Regarding affective state, our data shows that a dance intervention is associated with increased positive affect and self-esteem while minimizing negative affect and depressive symptoms. Further, decreases in negative affect and depressive symptoms were significantly associated with both decreases in anxiety and increases in positive affect. While several researchers have examined the effects of dance on depression and anxiety in clinical populations, fewer studies have specifically analyzed positive and negative affect. Current research demonstrates that DMT focused on elements associated with happiness can significantly enhance feelings such as empowerment, pride, and determination, which are part of positive affective states [37]. Although our current study did not examine the effect of DMT, specifically, our observations on the effects of dance, in general, match those from DMT. More closely related to our study, Koch et al. [38] investigated the impacts of a single dance movement session on depression and positive affect in 31 psychiatric patients diagnosed with depression. Comparing dance, listening to music, and riding a stationary ergometer, they found that the dance group profited most in terms of decreased depression and more vitality. Additionally, a recent, large randomized controlled trial (RCT) demonstrated that DMT reduced negative affect, depression, and loneliness in older adults with mild dementia whereas exercise alone did not [39]. These findings are analogous to our study; a similar effect was seen after a single dance session, suggesting that a dance class is at least as effective, if not more effective, in improving affective states when compared to other forms of exercise. Our study was not designed as an RCT and did not explicitly compare dance to other forms of exercise but adds to the knowledge of the effects of a single session of dance for healthy adults.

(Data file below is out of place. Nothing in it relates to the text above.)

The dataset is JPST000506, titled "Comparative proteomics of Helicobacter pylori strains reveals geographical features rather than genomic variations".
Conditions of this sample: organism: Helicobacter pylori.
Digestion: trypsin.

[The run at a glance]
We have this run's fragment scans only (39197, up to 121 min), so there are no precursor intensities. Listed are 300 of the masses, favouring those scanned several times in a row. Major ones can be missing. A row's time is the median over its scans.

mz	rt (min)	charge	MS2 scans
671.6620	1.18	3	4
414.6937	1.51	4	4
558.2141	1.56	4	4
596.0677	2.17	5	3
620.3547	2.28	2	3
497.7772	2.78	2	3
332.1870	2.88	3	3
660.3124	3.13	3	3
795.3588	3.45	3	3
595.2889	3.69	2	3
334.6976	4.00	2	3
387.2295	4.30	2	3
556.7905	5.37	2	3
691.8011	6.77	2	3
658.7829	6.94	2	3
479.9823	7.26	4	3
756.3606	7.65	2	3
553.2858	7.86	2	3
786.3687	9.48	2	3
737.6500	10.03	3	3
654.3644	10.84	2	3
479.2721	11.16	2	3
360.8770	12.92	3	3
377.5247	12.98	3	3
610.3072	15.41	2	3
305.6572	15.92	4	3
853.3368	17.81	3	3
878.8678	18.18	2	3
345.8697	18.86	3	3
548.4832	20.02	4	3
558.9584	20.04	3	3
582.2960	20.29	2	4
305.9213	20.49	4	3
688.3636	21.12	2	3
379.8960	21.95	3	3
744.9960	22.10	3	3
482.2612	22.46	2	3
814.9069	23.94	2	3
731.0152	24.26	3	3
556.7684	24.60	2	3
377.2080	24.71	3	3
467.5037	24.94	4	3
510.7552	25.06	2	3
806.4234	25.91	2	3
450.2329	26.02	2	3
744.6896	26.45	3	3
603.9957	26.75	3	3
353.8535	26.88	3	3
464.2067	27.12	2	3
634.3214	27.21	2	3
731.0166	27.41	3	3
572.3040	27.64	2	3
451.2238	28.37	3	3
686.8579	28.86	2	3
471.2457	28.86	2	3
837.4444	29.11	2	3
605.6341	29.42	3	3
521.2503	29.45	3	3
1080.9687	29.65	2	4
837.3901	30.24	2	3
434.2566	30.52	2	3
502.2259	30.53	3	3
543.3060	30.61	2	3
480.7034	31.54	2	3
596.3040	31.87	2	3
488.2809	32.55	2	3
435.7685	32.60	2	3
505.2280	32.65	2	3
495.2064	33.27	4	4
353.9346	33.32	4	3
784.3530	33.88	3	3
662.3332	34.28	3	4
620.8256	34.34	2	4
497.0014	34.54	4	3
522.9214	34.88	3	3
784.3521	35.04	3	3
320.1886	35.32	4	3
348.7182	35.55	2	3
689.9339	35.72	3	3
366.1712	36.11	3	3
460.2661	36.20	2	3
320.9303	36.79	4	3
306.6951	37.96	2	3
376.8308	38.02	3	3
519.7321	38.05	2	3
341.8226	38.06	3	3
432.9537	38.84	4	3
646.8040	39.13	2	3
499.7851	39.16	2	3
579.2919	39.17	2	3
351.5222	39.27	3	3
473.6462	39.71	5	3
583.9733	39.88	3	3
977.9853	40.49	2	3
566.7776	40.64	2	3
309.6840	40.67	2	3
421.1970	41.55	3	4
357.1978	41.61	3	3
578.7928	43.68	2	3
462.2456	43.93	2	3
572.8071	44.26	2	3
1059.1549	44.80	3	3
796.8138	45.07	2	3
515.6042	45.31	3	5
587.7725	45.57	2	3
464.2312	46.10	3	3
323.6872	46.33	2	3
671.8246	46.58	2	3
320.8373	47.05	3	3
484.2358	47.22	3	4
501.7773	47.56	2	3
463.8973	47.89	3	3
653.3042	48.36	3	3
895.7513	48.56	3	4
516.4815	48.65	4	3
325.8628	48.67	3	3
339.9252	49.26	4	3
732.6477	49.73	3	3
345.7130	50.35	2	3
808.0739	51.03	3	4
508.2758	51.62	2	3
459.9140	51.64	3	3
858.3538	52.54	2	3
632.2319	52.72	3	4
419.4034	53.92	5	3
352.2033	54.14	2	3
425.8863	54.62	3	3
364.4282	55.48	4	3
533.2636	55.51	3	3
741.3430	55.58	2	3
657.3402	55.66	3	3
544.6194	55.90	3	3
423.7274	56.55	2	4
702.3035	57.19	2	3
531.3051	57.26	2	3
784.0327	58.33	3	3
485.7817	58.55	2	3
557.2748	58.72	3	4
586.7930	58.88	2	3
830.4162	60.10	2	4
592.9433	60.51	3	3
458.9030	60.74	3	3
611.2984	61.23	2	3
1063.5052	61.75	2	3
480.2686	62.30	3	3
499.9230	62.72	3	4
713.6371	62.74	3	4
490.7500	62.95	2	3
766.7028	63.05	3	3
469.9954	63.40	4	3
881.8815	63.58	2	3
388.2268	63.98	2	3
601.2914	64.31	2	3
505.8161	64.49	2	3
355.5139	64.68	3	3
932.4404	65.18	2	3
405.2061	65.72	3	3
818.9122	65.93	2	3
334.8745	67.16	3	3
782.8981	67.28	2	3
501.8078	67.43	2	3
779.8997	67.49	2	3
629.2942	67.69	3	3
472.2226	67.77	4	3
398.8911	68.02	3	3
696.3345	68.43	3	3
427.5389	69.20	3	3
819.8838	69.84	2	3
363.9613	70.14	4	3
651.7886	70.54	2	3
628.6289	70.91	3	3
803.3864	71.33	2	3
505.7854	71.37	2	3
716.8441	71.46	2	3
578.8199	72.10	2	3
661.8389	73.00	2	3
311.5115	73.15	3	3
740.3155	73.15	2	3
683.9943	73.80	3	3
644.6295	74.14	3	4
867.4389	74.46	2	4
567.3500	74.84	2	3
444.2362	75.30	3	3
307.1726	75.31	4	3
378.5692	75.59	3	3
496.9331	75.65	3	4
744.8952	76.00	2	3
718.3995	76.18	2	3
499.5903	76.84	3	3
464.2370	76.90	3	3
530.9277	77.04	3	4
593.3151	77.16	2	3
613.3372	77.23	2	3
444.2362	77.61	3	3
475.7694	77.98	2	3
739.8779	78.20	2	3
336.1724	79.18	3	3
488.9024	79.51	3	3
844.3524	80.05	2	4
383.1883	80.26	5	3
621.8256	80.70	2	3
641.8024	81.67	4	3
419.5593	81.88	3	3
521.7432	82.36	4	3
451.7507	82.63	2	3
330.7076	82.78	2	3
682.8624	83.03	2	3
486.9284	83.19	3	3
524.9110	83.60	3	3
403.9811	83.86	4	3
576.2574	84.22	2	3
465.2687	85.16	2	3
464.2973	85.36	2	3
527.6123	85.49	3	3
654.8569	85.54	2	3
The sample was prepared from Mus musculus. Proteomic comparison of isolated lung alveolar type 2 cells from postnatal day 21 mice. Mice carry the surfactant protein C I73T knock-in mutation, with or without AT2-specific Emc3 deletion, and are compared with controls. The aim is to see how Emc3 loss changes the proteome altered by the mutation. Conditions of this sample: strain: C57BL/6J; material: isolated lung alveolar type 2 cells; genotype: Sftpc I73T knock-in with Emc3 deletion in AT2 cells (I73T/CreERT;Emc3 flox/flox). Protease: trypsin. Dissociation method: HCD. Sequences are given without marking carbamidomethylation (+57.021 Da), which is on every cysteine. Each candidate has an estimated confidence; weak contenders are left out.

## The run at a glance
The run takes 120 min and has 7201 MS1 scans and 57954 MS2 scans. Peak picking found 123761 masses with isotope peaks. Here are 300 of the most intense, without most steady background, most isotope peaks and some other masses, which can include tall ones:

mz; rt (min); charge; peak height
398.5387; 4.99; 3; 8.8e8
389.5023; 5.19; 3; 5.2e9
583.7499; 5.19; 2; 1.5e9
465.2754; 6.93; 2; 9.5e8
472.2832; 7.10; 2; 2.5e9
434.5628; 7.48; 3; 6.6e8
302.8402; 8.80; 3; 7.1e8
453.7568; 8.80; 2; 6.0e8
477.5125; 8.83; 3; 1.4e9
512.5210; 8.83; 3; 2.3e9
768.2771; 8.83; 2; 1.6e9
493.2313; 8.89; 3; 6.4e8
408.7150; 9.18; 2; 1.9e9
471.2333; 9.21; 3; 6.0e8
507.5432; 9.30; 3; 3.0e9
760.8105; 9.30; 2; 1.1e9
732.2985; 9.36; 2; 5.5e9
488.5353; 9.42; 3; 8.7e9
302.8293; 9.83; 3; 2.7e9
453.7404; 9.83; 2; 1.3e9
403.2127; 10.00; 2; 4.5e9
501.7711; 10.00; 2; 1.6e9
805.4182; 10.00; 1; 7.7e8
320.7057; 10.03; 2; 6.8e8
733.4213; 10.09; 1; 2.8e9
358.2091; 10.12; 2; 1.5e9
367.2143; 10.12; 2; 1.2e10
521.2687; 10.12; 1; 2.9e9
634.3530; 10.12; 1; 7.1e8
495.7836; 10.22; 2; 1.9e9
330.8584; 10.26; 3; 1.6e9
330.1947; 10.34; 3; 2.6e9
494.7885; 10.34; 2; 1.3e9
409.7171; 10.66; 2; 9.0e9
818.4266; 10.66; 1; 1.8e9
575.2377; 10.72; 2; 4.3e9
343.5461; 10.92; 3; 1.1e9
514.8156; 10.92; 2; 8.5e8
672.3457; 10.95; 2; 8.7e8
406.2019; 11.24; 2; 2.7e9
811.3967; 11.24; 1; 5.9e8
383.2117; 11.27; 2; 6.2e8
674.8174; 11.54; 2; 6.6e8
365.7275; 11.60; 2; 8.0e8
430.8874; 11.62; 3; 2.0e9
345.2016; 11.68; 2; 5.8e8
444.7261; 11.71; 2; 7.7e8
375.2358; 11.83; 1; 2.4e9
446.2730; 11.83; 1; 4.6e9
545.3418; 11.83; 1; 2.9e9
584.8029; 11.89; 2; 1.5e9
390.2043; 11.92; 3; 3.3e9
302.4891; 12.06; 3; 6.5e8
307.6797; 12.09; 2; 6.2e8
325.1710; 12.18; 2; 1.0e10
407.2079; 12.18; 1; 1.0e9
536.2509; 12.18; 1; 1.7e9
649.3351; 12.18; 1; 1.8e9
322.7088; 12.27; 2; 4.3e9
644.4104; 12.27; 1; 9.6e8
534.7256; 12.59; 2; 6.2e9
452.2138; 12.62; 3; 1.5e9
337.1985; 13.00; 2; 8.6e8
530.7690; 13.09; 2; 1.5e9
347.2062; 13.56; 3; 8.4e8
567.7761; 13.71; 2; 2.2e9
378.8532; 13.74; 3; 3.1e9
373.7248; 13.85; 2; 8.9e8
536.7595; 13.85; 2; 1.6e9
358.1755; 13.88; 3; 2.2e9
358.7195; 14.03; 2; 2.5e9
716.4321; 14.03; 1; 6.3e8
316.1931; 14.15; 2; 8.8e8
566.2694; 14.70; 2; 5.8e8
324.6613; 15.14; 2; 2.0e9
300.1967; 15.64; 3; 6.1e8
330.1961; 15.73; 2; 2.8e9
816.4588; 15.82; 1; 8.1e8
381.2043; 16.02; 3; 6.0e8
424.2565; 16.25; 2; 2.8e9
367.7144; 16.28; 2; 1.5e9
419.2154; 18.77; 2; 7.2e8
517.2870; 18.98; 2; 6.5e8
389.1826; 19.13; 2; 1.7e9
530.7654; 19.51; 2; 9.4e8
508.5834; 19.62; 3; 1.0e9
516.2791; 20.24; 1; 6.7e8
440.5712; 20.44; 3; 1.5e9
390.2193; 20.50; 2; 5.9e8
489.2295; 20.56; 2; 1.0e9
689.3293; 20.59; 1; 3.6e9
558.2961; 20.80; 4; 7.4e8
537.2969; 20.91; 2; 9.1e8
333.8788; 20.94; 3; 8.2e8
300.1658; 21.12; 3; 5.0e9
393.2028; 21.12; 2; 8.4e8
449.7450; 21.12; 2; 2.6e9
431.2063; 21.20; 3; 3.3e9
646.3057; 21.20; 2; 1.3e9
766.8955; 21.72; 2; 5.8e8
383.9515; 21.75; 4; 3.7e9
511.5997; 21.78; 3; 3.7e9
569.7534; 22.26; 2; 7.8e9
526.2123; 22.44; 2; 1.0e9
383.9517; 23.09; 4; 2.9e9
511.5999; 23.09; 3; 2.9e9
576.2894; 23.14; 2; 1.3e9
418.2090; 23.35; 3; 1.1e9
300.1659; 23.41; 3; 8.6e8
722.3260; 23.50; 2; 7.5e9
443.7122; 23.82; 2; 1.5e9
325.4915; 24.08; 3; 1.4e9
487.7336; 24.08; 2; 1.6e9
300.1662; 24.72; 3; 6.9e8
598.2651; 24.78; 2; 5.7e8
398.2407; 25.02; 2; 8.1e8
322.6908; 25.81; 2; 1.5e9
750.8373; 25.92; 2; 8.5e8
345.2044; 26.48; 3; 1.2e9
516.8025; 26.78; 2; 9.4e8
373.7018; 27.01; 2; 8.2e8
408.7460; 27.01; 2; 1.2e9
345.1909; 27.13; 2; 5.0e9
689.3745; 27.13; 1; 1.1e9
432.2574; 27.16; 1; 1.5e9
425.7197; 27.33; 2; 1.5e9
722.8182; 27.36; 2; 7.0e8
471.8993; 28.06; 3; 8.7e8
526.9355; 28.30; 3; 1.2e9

Dance is associated with acute enhancements in social connectivity

Current evolutionary theories posit that dance has evolved as a form of imitation for the purposes of social communication, connection, and learning [40]. The current study demonstrated that online dance was associated with significant enhancements in social connection and community connection with positive correlations seen between social and community connectedness. This finding coincides with the social alignment theory, where motor, cognitive, and emotional synchrony happens as humans build relationships and activate areas of the brain associated with the action observation network (e.g., premotor cortex, superior temporal sulcus, superior parietal lobe) [12, 41, 42]. As individuals enter a dance practice, they use motor and cognitive areas of the brain to process and execute choreography, but they also exhibit emotional expression through their movements. These three elements then contribute to synchronization and harmony of movement with other dancers, increasing feelings of social connectivity [43]. In our study, as participants danced, social alignment and connection took place without physically being in the same room as the other participants. Previous research has shown that implementing social inclusion strategies through an online-based forum is strongly suggested in the mitigation of negative effects from confinement [44]. Our research is notable in the fact that it is the first to study the link between dance and social connection in healthy populations.